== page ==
GPS and Tectonics

GPS aids us in better understanding our planet by allowing us to measure how the surface of the Earth moves. Much of this motion causes earthquakes, builds mountains, and, indirectly, creates volcanoes.

The surface of the Earth is broken up into "tectonic plates" that move in different directions and speeds (Figure 1). The plates are made of the lithosphere, a layer consisting of the crust and the uppermost, solid part of the mantle (Figure 2). The plates move rigidly, each as one solid piece. They ride on the layer underneath the lithosphere, called the asthenosphere, which is hotter - and bends rather than breaks.



Figure 1.The Earth's surface is comprised of tectonic plates, which move independently of each other. The sense of motion between the plates is shown by the red arrows (Credit: USGS.)

Figure 2.The internal structure of Earth. Tectonic plates are made of the lithosphere, a layer consisting of the crust and the upper, rigid layer of the mantle. The lithosphere rides on the asthenosphere, a hotter layer that oozes rather than breaks. (Credit: USGS.)


To study present-day plate motions, we can anchor GPS instruments firmly in bedrock and measure how they move along with the tectonic plate. Each arrow in Figure 3 shows the predicted motions of locations on Earth. The longer the arrow, the faster the site is moving. Plate boundaries are shown in white. In Figure 4 we see the observed motions as measured by GPS. Do they roughly agree?

Tectonic plates are on a globe, not on a flat surface. Each plate rotates about a "pole" and each plate also has a different speed. The farther you are from the pole of rotation, the bigger the speed of your GPS station. By observing tectonic motion with GPS instruments, we can learn what is pushing and pulling at the Earth's surface—and what happens when it does.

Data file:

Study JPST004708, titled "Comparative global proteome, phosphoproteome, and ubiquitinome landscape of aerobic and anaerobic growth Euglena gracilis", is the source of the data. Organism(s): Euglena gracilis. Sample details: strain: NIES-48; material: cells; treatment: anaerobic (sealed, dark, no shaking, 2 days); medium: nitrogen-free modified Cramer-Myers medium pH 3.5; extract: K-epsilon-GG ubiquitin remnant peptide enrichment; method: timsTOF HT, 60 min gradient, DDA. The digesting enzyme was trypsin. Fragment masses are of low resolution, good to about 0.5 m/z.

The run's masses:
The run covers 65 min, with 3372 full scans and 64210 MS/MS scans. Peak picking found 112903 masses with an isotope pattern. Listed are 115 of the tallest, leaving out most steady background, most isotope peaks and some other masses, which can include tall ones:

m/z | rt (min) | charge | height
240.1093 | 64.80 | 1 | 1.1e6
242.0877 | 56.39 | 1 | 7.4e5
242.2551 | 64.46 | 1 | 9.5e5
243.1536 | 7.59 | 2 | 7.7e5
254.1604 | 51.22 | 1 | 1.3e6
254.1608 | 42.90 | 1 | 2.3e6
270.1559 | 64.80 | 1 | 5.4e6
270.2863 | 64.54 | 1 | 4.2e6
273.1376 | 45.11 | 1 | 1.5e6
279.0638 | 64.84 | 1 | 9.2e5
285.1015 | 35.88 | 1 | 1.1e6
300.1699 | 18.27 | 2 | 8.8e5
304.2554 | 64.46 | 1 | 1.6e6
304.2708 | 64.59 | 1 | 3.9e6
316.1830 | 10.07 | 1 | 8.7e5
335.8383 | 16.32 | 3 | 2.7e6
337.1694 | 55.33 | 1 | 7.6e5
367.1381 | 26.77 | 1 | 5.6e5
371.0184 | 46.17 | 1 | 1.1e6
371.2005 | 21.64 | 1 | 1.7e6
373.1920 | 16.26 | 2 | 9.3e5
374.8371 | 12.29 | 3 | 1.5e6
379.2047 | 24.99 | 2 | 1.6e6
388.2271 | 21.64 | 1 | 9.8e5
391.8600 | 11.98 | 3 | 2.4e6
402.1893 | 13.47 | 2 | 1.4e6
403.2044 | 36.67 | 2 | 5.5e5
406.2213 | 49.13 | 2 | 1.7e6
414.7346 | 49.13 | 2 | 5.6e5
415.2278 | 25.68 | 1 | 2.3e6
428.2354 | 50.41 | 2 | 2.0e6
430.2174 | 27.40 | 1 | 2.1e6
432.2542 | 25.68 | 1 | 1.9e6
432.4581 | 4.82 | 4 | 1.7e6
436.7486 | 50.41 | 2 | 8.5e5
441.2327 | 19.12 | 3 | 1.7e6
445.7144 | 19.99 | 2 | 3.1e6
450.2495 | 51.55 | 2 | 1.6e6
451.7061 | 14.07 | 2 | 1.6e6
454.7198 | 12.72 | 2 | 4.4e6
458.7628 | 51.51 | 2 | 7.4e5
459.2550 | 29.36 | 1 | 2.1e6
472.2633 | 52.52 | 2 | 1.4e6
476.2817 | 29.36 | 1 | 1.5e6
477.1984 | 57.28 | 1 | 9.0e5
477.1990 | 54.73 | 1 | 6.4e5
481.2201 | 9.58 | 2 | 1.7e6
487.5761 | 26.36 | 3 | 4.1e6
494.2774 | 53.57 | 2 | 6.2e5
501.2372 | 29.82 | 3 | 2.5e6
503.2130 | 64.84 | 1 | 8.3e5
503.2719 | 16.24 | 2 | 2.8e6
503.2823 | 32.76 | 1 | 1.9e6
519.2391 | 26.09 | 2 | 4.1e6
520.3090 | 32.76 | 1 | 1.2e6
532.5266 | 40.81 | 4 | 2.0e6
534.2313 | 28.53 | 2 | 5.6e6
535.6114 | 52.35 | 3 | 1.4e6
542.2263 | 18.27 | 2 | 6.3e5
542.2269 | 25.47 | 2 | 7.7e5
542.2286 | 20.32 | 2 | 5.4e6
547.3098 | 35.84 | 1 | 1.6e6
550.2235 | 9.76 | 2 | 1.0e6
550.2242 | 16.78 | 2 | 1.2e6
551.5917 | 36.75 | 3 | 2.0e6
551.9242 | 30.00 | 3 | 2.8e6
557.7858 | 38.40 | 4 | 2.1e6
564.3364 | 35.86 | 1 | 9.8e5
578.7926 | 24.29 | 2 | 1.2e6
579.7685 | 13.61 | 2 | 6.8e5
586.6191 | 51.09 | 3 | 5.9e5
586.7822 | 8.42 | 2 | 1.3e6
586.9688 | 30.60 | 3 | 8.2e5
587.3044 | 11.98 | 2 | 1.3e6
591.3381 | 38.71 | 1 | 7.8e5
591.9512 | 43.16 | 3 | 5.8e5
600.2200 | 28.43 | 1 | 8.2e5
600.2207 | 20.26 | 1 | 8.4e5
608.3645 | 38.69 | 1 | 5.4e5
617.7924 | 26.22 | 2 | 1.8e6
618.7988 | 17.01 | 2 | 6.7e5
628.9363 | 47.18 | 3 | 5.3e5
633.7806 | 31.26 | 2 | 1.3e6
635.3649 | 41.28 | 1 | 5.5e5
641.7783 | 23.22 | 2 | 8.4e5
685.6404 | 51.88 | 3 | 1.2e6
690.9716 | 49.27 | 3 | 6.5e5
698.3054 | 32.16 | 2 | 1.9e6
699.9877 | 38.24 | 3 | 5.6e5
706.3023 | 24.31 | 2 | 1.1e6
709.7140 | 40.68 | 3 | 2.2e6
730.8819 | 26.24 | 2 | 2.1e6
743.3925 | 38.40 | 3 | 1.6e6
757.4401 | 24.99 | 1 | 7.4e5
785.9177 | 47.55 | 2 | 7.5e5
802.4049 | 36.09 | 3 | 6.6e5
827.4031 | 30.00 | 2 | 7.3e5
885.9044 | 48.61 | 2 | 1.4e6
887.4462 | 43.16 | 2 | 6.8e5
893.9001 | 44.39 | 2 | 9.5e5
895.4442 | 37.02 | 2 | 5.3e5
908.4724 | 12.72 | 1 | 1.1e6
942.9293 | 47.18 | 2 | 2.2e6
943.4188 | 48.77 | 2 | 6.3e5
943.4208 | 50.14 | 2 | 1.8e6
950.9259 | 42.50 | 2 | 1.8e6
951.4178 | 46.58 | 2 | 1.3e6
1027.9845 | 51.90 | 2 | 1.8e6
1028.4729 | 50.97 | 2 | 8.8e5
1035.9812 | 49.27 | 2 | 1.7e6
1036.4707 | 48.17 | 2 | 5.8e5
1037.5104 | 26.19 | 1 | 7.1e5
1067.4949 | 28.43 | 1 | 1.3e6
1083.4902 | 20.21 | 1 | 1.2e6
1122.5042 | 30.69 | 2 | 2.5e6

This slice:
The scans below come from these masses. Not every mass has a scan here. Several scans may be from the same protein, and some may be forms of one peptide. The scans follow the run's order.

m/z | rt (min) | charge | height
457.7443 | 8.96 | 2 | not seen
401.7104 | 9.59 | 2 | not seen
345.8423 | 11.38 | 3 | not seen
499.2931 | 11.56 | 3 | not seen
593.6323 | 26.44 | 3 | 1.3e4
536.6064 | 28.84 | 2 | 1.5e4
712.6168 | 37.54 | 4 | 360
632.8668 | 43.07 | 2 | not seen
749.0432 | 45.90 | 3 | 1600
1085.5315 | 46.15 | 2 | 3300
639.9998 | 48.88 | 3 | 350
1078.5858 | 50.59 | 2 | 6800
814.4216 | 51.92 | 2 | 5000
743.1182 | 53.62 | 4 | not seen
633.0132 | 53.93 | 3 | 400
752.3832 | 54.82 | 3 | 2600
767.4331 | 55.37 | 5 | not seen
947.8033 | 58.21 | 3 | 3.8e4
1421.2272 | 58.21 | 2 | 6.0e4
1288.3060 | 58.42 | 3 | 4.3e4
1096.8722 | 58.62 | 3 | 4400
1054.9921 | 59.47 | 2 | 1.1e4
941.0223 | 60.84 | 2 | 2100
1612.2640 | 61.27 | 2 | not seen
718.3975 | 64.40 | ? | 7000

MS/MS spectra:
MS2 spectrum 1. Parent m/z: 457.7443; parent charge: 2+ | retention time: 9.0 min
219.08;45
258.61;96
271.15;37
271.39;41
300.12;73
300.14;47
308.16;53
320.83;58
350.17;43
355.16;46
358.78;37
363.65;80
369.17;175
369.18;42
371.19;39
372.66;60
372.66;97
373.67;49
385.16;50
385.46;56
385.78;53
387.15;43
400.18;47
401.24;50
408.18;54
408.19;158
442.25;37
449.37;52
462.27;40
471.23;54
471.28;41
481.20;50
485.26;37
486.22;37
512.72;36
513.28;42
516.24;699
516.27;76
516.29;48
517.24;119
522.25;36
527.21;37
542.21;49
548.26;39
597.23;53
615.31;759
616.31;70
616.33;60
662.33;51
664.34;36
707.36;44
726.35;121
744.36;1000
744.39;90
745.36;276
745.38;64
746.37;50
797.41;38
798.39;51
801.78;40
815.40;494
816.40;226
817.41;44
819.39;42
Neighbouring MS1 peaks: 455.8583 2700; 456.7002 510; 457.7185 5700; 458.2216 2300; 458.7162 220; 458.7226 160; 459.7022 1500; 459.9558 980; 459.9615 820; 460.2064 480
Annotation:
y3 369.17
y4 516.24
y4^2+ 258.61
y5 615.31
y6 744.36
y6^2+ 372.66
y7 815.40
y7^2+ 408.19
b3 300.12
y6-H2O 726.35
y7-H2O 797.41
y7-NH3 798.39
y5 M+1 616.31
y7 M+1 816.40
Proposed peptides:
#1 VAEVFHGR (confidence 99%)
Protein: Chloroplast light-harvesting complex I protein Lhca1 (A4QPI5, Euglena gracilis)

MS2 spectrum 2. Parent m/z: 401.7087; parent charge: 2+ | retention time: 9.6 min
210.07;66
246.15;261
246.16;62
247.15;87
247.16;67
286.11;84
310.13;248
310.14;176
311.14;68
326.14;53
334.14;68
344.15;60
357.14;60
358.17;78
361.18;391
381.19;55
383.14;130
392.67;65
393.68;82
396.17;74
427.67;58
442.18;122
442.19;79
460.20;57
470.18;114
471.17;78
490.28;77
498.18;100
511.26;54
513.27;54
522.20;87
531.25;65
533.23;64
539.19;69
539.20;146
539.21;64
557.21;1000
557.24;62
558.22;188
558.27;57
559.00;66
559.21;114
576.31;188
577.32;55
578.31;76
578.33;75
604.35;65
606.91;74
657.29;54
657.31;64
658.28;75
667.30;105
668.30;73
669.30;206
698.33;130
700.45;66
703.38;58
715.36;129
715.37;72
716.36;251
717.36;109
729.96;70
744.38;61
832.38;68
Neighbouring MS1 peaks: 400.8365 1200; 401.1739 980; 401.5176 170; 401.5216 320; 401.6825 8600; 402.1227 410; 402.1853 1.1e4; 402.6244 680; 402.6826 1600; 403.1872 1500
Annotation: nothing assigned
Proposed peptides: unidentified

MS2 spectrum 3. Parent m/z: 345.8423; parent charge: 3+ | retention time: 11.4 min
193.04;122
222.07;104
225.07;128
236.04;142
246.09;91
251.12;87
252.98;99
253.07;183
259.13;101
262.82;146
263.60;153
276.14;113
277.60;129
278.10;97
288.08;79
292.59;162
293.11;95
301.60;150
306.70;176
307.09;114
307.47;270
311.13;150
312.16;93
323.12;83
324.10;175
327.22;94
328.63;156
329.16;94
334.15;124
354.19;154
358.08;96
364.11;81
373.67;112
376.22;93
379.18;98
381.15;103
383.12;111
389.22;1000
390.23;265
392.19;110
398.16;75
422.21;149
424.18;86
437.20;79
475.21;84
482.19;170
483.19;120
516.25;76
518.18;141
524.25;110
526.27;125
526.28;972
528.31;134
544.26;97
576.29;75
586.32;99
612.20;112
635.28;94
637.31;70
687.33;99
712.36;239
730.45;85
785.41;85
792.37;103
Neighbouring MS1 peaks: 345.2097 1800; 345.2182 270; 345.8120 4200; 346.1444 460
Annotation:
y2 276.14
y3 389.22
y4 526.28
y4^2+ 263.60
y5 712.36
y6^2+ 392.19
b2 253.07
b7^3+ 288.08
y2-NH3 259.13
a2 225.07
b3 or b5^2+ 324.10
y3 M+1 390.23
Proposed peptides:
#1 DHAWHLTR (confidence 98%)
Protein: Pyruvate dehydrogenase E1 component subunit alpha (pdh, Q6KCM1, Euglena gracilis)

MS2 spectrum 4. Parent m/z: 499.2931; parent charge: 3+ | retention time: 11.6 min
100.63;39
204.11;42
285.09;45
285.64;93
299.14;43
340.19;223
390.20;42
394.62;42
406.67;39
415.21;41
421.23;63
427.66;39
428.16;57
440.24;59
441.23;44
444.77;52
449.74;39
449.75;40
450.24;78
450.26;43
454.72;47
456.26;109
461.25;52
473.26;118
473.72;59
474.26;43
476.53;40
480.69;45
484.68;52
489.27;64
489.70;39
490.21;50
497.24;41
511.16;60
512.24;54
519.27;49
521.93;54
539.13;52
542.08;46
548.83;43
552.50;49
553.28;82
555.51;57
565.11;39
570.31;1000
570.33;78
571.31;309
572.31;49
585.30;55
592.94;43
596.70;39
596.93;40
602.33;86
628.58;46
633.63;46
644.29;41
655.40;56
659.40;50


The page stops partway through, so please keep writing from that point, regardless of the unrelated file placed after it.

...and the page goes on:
Classroom exercise: Visualizing Relationships between Earthquakes, Volcanoes, and Plate Boundaries in the Western U.S. Using the EarthScope Jr. Data Tool



Figure 3.A map of the velocities predicted for a plate motion model. Plate boundaries are shown in white. (Credit: Pearson Prentice Hall.)

Figure 4.Measured motion of GPS sites. Plate boundaries are shown in green. (Credit: Zuheir Altamimi, ITRF.)


Rigid Body Motion


It is a little complicated to calculate the motion of a tectonic plate. But you can understand the motion of a tectonic plate if you think about a simple two-dimensional case. In Figure 5 we have a Ferris wheel. It is rotating counterclockwise. How fast it rotates is called its angular speed. The wheel rotates about the center point. This is called the "pole of rotation" or "axis" of rotation." The speed of any point on the Ferris wheel can be calculated by multiplying the distance between the pole of rotation and the point (d) and the angular speed (w).

You can think of a tectonic plate the same way (Figure 6). The speed of any point on the plate is the product of the angular speed w and the distance between the rotation pole and the point d. You can figure out the direction of speed (meaning the velocity) because it is perpendicular to d. This means that GPS stations on a tectonic plate are moving faster the farther away they are from the axis of rotation.

A final thing to point out - all the motion takes place in this two-dimensional space, which means there is no vertical motion. This is also true for real plate tectonics. This means that if the GPS station is on the rigid part of the tectonic plate, there should be not vertical motion. If there is vertical motion, that means something else is going on.



Figure 5.Example of rigid body motion using a Ferris Wheel. The speed of any point is the multiplication of the angular speed and the distance between the point and the axis of rotation. Credit: Kristine Larson

Figure 6.Example of rigid body motion for a two-dimensional tectonic plate. The same rules are used here as were used for the Ferris wheel. The main difference is that a Ferris Wheel rotates pretty quickly but a tectonic plate only rotates several degrees every million years. Credit: Kristine Larson


 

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